Nomato sauce works well in pasta sauces, pizza sauces, and soups. Once it’s cooked down, you’ll add three tablespoons of nomato sauce to every one tablespoon of tomato paste.
While soy sauce is very salty, it also has that umami flavor that tomatoes have; therefore, it’s a great alternative and you’re most likely to have it in your fridge. You’ll need to pair it with a thickener like cornstarch or flour, OR adjust other ingredients that your recipe calls for to keep the right consistency.
Soy sauce is ideal in soups and sauces that require a more savory flavor profile. For every one tablespoon of tomato paste, use one tablespoon of soy sauce.
Worcestershire sauce has such a complex flavor that it adds layers of depth similar to tomato paste. The thinner consistency is the only issue, so like the soy sauce you’ll have to add a thickener.
Worcestershire sauce can be used in most recipes that call for tomato paste. Use one tablespoon of Worcestershire sauce when the recipe calls for one tablespoon of tomato paste.
Miso paste is an ideal substitute because it is thick, has that umami flavor, and requires no cooking down. The type you have—red or white, for example—can change the outcome of the dish. So go with a miso paste that you like and that aligns with the recipe!
Miso paste can be used in soups and sauces. Use one tablespoon of miso paste when the recipe calls for one tablespoon of tomato paste.
Roux has the same texture of tomato paste with its thick consistency and deep flavor. It’s made up of flour and fat (butter, olive oil) and is used specifically to thicken sauces, soups, and gravies. You can also add different spices to get the exact taste you want! This How to Make Roux recipe will walk you through all the steps
Roux’s work well in any recipe that needs a good thicken. Use half a tablespoon of roux when the recipe calls for one tablespoon.
Greek Yogurt / Cream Cheese
Greek yogurt or cream cheese can be a great substitute for the acidity of tomato paste, though they are a good bit sour so make sure you have other spices to balance the flavors!
Greek yogurt or cream cheese can be used in sauces and soups. Use one tablespoon of Greek yogurt or cream cheese for one tablespoon of tomato paste.
If you need to lean on tomato paste’s thickening properties, cornstarch can take its place. You’ll want to pair it with other flavorings to add the umami and acidic flavor that tomato paste brings to the table. Cornstarch can easily be paired with any of the thinner-textured substitutes.
Cornstarch is great in sauces, soups, and stews. Use one tablespoon of cornstarch slurry for every two tablespoons of tomato paste. The slurry might not seem thick at first, but trust the process and let it do its thing!
Like tomato purée, enchilada sauce can be a great substitute for tomato paste, after you’ve cooked it down to thicken it up. It’s quicker to cook and definitely has more flavor than tomato purée. Use our Red Enchilada Sauce recipe for this substitute!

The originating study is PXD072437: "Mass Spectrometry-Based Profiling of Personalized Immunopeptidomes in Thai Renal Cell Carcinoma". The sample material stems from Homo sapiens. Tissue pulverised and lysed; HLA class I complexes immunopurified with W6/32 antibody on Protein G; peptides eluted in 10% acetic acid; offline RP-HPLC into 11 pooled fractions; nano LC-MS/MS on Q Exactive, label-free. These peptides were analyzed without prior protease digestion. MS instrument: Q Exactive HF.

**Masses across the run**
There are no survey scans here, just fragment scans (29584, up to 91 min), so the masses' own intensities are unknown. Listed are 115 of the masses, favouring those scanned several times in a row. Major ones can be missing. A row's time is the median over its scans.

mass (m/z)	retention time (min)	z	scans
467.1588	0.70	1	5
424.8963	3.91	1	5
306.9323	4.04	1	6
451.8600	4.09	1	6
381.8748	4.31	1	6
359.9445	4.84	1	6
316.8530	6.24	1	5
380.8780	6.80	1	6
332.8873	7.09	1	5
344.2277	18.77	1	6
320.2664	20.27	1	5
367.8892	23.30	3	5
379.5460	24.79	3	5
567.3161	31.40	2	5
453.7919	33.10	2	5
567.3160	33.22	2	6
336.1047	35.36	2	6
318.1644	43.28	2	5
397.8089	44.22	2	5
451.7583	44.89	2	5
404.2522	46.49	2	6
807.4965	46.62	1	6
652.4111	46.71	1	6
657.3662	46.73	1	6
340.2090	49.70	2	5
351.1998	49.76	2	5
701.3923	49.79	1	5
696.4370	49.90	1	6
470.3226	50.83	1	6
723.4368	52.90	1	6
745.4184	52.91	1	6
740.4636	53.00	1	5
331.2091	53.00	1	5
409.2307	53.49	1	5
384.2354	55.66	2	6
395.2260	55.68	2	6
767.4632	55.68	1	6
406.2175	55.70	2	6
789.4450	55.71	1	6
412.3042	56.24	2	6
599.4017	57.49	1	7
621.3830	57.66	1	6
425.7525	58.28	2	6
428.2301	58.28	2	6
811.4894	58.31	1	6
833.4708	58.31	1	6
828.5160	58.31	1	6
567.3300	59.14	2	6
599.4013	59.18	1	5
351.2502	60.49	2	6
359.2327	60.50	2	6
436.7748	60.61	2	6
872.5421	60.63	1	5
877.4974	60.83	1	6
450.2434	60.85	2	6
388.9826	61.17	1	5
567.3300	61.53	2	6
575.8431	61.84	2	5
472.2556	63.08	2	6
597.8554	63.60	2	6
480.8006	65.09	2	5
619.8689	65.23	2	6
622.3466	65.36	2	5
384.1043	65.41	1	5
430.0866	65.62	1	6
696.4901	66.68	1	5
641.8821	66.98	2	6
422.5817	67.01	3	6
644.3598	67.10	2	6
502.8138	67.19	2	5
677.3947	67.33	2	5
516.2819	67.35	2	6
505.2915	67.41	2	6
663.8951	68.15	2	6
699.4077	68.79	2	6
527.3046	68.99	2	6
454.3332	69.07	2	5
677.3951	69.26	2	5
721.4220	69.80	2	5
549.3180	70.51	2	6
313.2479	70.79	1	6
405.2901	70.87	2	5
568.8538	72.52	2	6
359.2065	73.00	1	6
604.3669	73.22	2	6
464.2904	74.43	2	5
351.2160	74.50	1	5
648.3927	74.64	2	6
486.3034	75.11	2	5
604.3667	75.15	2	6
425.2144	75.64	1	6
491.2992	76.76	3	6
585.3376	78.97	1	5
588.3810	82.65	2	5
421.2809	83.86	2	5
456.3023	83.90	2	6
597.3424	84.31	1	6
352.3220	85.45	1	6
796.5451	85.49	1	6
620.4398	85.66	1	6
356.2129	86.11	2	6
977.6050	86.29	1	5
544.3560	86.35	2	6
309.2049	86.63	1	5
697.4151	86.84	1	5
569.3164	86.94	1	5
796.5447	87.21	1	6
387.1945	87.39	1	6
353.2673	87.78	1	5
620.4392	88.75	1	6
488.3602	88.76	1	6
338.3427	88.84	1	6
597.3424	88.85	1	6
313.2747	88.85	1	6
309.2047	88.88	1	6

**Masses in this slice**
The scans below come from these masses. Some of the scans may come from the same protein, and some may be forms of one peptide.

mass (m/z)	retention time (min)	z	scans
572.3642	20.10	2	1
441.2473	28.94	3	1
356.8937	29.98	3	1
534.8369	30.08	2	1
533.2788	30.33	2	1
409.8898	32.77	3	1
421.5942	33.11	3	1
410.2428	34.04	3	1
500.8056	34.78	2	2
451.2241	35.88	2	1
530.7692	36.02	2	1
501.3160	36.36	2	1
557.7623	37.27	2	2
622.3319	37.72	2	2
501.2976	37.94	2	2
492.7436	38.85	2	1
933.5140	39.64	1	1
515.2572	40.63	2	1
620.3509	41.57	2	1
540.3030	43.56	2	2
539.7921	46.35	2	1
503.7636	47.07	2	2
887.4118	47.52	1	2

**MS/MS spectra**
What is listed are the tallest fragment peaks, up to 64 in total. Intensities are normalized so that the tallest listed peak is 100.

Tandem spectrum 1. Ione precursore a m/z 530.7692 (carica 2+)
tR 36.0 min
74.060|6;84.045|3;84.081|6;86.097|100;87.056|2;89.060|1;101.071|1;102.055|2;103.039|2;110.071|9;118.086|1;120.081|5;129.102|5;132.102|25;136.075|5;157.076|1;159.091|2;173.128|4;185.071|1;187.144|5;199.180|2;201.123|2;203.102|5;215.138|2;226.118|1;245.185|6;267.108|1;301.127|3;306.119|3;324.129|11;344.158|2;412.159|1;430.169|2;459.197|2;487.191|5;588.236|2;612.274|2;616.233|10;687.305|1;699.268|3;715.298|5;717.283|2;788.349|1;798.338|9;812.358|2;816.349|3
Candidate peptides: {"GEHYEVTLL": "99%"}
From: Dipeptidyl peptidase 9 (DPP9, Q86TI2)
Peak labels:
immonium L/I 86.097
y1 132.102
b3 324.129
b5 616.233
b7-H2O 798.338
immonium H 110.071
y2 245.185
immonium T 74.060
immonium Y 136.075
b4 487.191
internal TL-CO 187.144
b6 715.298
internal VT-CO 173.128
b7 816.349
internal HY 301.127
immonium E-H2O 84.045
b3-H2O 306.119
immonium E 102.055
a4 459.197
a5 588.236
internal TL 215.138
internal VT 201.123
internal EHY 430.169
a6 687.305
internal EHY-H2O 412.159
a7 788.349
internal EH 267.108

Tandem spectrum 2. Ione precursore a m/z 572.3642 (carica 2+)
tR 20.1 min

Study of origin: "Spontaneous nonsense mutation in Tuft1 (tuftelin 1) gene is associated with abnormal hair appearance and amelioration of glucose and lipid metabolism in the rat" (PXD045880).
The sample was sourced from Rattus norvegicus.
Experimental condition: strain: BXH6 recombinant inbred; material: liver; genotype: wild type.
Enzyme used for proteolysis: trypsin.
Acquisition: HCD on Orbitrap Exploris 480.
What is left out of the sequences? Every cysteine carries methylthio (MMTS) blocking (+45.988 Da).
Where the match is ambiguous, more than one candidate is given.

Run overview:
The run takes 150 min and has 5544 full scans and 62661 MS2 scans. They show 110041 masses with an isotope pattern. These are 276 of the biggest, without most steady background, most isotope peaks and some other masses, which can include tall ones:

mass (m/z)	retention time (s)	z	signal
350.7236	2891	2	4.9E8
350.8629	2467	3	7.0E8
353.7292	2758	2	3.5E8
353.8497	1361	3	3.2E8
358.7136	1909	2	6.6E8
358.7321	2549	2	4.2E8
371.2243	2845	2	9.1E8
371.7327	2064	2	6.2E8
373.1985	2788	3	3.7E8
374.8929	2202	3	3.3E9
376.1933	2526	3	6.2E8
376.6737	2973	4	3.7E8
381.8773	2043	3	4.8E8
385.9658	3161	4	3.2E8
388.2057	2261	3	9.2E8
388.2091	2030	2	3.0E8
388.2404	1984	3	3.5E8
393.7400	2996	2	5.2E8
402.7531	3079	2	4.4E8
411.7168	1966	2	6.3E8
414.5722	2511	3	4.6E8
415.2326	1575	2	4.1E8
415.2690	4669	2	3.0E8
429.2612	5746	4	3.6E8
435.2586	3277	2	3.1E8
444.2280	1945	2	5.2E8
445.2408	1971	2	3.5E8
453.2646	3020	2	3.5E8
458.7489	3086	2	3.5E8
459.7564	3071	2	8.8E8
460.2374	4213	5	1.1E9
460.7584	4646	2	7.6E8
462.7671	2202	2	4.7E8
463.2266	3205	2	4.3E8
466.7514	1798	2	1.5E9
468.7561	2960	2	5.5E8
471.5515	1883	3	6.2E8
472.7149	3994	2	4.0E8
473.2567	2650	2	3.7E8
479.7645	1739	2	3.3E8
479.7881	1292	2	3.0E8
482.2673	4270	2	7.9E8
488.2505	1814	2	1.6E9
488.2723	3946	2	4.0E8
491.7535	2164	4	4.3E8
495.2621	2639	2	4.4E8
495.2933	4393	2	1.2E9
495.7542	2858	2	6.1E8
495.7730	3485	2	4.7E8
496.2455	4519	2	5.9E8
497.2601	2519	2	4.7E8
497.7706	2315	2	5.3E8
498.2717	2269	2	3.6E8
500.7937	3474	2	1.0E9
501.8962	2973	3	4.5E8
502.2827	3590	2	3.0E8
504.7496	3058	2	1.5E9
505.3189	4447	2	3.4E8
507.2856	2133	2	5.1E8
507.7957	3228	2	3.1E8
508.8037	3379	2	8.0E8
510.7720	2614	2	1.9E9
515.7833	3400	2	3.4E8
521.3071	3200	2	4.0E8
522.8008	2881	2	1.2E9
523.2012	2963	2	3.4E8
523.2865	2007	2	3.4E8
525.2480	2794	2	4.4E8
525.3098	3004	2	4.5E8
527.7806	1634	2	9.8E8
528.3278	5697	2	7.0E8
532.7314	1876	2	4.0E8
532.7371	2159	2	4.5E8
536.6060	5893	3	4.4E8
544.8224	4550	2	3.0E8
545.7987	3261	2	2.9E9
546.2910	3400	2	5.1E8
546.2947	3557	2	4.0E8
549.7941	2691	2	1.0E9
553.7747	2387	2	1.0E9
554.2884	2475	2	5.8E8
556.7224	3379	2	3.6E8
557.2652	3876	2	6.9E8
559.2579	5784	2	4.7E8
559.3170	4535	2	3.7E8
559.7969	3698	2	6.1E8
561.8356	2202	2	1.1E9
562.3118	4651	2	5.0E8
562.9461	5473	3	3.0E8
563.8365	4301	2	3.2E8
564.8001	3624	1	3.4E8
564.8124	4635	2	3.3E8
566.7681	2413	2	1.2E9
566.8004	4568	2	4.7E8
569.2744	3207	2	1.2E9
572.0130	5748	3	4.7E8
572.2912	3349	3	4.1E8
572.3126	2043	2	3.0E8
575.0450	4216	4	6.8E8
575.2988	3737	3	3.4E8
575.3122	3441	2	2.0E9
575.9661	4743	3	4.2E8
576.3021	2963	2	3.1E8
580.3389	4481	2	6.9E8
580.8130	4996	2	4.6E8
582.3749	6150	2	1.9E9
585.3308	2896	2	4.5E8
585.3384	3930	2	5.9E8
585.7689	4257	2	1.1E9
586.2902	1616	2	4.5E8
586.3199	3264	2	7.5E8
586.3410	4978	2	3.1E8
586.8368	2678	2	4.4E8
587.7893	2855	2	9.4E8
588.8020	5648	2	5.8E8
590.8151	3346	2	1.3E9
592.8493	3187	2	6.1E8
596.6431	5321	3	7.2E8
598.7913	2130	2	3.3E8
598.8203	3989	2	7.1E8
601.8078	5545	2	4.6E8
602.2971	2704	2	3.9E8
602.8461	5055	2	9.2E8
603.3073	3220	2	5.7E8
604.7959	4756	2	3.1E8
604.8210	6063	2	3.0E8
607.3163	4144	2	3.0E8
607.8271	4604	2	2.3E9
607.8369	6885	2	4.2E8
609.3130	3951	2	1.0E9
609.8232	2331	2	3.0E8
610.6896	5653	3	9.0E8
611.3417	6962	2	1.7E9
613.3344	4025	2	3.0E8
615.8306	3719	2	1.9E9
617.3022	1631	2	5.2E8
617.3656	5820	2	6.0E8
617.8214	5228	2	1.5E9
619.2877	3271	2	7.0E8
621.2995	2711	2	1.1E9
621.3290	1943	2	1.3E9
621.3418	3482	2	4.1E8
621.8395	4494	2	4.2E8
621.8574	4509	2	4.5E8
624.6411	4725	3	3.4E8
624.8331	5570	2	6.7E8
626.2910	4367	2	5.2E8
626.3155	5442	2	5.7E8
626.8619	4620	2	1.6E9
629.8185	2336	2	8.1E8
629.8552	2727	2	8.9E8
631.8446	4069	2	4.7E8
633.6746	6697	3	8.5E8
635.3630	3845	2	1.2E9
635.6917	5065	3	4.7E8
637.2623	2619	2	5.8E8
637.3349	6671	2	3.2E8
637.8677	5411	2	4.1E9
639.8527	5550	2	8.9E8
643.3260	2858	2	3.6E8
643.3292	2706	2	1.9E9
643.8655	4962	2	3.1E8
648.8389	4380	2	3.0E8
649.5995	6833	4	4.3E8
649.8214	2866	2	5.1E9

Enchilada sauce is great in stews, soups, sauces, and pastas. Use three tablespoons of cooked down enchilada sauce for every one tablespoon of tomato paste.
Similar to the green salsa or salsa verde substitute, red salsa is also a good option, and it’s the same color as tomato paste! It may taste similar to tomato paste, but it does not match the paste-like consistency. Cooking it down to remove the water content is an important step not to skip, though you’ll still retain many of the salsa’s unique flavors, including any spice.
Use red salsa soups or stews. After cooking it down, use one tablespoon of red salsa when the recipe calls for one tablespoon of tomato paste.
Cocktail sauce has a unique taste, yet it works great in place of tomato paste because of consistency and color. You’ll want to cook it down just a tad like you do with most of these substitutes to draw out the water and bring on more thickness. Try out our Cocktail Sauce recipe for this substitute!
Cocktail sauce will literally work with any recipe that calls for tomato paste. If the recipe calls for one tablespoon of tomato paste, use two tablespoons of cooked down marinara sauce.
Pizza sauce is a classic tomato paste substitute, and it’s very similar to tomato sauce, marinara sauce, and even cocktail sauce. With this last substitute we’re recommending, cook it down to thicken it up!
Pizza sauce can work in any recipe that calls for tomato paste, so take advantage of it! If the recipe calls for one tablespoon of tomato paste, use two tablespoons of cooked down pizza sauce.
How do you store extra tomato paste?
When you don’t use the whole canned tomato paste, you can store it by scooping it in ice cube trays and freezing it. Once they are frozen solid, you can store them in plastic bags in the freezer for up to 3 months.
Is there a difference between canned tomato paste and tube tomato paste?
Even the smallest can of tomato paste might not be used all at once, so some people choose to buy tubed tomato paste which works just as well. But, are they the same? Yes and no.
Canned tomato paste is preserved in citric acid while tubed tomato paste is preserved in salt. As a result, the canned tomato paste will bring a more deeply savory and acidic flavor to your dish, while the tubed tomato paste brings out a fresher, stronger tomato taste. Either product will impart those ideal savory notes.
Is tomato paste healthy or unhealthy?
Tomatoes, including tomato paste, are healthy. Tomatoes in general have many great health benefits and can be easily used in different forms across cuisines. The more processed a tomato is, like in tomato paste, the higher possibility it has more lycopene. Lycopene is an antioxidant that protects against forms of cancer and promotes skin health.
Is it okay to eat raw tomato paste?
It’s not necessarily bad to eat raw tomato paste, but it’s not usually advised. It’s incredibly sour with a rough and raw aftertaste.
Is tomato paste inflammatory?
Tomatoes can be inflammatory if not eaten in moderation. But in reality, they do not cause enough inflammation to form a big concern.
Does tomato paste actually make a difference in cooking?
Tomato paste does make a big difference in cooking, and can turn a bland dish into a flavorful, savory one. Tomato paste is basically caramelized, cooked down tomatoes. This makes them rich in umami flavor and adds extreme depth to your dishes.
Recipes Including Tomato Paste
The depth of flavor in each of these recipes is thanks to tomato paste, but they are easily adaptable with any substitute.